The share of foreign workers in the Japanese labor force is about 2%, however there is much opportunity to increase this. In 2019, Japan introduced the specific skill work program, which allows foreign workers in 14 industries with labor shortages to work in Japan for five years. The government expected that this could have brought nearly 350,000 workers to Japan by 2023, however COVID-19 has made it difficult to bring workers in, and there is also increasing competition for foreign workers from Korea, Taiwan, Hong Kong and others, so Japan needs to ensure that it is an attractive opportunity.

Labor Productivity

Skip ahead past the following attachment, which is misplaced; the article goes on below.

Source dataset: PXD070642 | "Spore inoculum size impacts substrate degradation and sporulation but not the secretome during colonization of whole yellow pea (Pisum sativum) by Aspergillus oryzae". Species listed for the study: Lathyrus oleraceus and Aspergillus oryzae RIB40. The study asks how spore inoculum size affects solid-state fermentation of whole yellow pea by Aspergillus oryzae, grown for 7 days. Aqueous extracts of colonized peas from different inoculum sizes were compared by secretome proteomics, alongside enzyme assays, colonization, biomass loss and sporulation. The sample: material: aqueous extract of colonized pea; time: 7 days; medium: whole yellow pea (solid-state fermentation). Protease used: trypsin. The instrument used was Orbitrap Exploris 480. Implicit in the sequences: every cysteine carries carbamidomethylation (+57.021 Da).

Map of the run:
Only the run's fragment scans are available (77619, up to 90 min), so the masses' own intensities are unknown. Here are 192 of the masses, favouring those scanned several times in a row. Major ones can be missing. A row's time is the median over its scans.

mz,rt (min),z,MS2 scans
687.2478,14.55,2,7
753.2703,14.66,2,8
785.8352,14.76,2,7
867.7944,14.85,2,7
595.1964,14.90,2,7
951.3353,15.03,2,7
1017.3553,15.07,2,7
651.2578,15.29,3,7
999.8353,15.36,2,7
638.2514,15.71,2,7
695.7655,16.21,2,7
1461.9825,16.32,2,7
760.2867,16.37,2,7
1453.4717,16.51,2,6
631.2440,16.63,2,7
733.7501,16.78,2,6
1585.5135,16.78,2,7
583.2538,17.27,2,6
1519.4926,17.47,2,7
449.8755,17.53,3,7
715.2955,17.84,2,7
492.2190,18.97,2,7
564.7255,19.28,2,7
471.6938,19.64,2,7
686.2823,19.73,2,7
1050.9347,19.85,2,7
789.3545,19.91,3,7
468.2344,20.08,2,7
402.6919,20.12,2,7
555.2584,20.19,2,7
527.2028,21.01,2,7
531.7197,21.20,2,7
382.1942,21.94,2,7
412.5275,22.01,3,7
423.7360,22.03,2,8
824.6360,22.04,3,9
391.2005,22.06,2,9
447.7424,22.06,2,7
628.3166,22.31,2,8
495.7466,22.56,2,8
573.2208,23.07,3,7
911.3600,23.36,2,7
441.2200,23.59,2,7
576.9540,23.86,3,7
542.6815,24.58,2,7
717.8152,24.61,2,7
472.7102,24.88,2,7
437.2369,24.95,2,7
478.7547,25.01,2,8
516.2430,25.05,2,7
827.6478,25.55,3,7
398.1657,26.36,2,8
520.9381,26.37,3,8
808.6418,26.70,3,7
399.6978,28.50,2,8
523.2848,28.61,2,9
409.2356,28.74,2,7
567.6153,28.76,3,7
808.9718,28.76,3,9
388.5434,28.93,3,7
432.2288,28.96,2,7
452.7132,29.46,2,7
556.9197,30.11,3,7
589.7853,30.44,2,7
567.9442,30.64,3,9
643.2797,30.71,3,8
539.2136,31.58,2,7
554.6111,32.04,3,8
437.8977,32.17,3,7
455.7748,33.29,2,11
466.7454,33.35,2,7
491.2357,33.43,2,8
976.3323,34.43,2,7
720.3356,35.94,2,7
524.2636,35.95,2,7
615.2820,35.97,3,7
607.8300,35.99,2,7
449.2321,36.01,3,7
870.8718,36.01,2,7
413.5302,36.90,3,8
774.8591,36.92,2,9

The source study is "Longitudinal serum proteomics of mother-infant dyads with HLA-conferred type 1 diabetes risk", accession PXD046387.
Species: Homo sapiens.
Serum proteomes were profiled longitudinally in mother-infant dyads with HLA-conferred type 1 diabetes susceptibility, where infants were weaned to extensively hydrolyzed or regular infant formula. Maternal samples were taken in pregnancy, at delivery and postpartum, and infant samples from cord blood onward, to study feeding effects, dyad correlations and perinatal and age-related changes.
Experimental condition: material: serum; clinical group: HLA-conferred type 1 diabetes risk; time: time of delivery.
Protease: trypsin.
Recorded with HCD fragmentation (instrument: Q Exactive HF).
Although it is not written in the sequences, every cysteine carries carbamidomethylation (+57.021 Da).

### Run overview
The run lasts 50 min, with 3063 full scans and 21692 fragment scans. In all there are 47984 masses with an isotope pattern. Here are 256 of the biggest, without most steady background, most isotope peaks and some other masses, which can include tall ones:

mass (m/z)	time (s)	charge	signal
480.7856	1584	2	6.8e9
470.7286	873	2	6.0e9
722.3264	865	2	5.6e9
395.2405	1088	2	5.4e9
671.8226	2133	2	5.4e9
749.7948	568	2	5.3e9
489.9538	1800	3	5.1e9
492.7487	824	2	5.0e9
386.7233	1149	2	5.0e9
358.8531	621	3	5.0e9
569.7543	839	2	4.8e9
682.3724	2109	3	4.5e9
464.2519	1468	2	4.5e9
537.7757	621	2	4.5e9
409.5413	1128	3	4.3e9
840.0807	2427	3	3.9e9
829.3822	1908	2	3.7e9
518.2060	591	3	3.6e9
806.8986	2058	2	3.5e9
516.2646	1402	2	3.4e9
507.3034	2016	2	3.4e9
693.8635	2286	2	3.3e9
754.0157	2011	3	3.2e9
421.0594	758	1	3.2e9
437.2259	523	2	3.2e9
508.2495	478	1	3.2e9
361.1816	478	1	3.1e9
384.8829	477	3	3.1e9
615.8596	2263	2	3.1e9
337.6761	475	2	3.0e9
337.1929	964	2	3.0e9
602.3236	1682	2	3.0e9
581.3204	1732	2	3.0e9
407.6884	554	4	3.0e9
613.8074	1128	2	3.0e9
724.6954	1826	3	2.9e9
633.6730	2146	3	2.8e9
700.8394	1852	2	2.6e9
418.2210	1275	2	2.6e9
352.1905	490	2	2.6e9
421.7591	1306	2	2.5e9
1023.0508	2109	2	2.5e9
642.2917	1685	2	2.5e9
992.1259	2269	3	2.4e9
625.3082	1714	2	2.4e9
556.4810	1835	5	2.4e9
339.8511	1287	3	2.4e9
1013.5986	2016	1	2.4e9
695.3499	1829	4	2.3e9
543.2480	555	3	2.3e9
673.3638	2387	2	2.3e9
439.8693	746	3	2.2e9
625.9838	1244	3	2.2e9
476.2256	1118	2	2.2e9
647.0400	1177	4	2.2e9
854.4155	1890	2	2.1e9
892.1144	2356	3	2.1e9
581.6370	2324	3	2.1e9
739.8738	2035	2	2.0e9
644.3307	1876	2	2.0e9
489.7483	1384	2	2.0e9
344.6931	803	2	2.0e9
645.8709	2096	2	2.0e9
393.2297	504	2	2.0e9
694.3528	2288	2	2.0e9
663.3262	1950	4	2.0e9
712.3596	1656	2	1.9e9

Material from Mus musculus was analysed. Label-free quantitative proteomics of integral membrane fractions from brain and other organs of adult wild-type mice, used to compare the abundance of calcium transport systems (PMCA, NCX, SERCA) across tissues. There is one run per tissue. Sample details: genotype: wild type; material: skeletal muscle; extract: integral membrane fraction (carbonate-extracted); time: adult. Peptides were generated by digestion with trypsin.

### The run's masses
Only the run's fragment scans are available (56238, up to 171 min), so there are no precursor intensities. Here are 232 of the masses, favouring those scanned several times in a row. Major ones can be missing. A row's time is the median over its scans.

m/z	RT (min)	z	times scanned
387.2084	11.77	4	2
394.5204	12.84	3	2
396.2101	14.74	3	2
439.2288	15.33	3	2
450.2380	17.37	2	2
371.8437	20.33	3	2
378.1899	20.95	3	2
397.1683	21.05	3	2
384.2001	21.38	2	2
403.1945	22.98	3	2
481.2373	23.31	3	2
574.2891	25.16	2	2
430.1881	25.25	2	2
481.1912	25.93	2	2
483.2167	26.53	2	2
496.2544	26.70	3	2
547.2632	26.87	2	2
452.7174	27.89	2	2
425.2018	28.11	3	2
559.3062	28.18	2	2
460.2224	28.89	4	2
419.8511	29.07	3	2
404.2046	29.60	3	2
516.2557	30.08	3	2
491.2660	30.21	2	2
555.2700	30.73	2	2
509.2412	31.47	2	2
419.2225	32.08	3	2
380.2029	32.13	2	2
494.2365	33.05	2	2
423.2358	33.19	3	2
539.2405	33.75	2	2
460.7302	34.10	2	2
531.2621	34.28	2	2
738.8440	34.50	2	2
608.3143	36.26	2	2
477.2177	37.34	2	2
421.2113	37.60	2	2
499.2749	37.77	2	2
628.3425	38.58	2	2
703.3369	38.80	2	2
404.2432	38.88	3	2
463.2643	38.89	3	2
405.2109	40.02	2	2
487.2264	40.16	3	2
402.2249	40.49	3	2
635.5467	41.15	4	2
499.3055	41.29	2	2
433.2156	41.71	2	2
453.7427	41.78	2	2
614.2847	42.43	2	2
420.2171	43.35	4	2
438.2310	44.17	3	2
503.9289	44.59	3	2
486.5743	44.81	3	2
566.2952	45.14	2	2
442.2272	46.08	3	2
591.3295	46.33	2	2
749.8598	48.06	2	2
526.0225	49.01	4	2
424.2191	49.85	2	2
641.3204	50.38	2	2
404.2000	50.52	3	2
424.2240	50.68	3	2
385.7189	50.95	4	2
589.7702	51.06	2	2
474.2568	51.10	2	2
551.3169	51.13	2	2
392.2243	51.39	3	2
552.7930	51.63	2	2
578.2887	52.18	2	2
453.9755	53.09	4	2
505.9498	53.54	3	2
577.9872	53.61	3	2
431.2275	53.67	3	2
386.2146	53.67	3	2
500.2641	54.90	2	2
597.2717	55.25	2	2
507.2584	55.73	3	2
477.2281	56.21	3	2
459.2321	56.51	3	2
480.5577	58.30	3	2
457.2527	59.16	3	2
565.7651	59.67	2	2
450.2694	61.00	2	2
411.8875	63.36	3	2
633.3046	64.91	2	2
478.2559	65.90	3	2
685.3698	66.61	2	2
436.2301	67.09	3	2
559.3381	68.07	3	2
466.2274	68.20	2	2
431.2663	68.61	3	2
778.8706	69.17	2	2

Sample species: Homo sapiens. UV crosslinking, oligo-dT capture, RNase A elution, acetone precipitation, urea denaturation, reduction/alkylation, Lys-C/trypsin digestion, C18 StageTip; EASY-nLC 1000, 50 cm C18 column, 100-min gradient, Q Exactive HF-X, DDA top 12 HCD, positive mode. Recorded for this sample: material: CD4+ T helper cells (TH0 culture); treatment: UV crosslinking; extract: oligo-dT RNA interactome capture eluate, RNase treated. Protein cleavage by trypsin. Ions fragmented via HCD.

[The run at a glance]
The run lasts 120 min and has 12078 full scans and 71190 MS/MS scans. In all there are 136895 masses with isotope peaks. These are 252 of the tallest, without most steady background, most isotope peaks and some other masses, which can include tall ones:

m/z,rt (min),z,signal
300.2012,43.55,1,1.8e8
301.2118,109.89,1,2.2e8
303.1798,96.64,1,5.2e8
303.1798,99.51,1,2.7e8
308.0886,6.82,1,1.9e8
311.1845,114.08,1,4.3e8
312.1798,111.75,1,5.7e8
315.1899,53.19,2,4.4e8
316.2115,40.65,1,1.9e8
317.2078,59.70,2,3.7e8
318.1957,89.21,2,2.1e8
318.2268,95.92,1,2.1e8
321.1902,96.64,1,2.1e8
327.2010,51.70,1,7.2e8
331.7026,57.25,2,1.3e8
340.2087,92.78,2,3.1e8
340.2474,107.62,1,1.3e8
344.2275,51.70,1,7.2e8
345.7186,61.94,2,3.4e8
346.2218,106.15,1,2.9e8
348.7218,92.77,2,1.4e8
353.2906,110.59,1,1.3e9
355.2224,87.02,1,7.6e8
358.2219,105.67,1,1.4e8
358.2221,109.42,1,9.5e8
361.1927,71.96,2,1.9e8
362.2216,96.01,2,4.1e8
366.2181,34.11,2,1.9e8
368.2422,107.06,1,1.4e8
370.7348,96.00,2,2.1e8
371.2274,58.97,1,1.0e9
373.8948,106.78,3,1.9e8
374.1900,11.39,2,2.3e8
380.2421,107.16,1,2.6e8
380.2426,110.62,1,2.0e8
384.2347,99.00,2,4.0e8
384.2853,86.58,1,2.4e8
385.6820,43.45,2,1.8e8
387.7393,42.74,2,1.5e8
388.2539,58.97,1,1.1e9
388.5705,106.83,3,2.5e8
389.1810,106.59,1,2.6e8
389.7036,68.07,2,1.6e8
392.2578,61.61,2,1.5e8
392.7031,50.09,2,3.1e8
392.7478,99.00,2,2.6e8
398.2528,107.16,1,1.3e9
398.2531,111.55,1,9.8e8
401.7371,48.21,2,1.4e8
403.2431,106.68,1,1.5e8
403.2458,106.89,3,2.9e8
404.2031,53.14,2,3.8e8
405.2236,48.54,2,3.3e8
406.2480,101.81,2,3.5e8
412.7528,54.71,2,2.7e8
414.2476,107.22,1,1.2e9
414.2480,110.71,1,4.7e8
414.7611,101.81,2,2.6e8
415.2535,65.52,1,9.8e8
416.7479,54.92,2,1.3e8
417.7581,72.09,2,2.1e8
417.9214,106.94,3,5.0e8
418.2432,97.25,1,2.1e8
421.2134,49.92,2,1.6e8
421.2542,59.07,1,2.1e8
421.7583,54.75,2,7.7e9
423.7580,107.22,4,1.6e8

Japan's labor productivity has fallen below the top half of OECD countries at about 28%, with large labor inputs, but relatively low productivity. As labor inputs drop with shorter working hours and a falling population and labor force, it will be essential to increase productivity. Japan has a polarized economy with a large gap (55%) between the productivity of small and medium-sized enterprises (SMEs) and large companies. Despite 72% of firms being classified as SMEs, highly dynamic small companies are rare, with 75% being over ten years old. Younger firms are key to increasing productivity because they grow through economies of scale and they also prevent non-viable firms from occupying space. A large number of Japanese SMEs purposely remain small in order to benefit from governmental support for smaller firms, including loans, lower tax rates and other policies. Additionally, nearly three-quarters of Japanese SMEs are in the service sector, and services make up about 65% of the Japanese economy, with this set to increase with aging. Manufacturing productivity has continued to develop in Japan since the 1990’s, but service sector productivity peaked in 2008 just before the world financial crisis but has basically stagnated since. Improving this through digital technology will be crucial to improving living standards and to sustaining economic growth. One of the problems in services and SMEs is the lack of innovation. The service sector provides two- thirds of economic output, but only 10% of Research and Development (R&D). Japan has many patent applications, especially in ICT and biotech, but international co-authorship and inventing are relatively low. Also, only 5% of R&D spending is in universities, where PhDs in STEM are located. A system where universities, government research institutes and business sectors work together cooperatively to advance technology would be ideal. Japan has a high level of ICT patents and investment, but this technology is not filtering down from big companies to SMEs.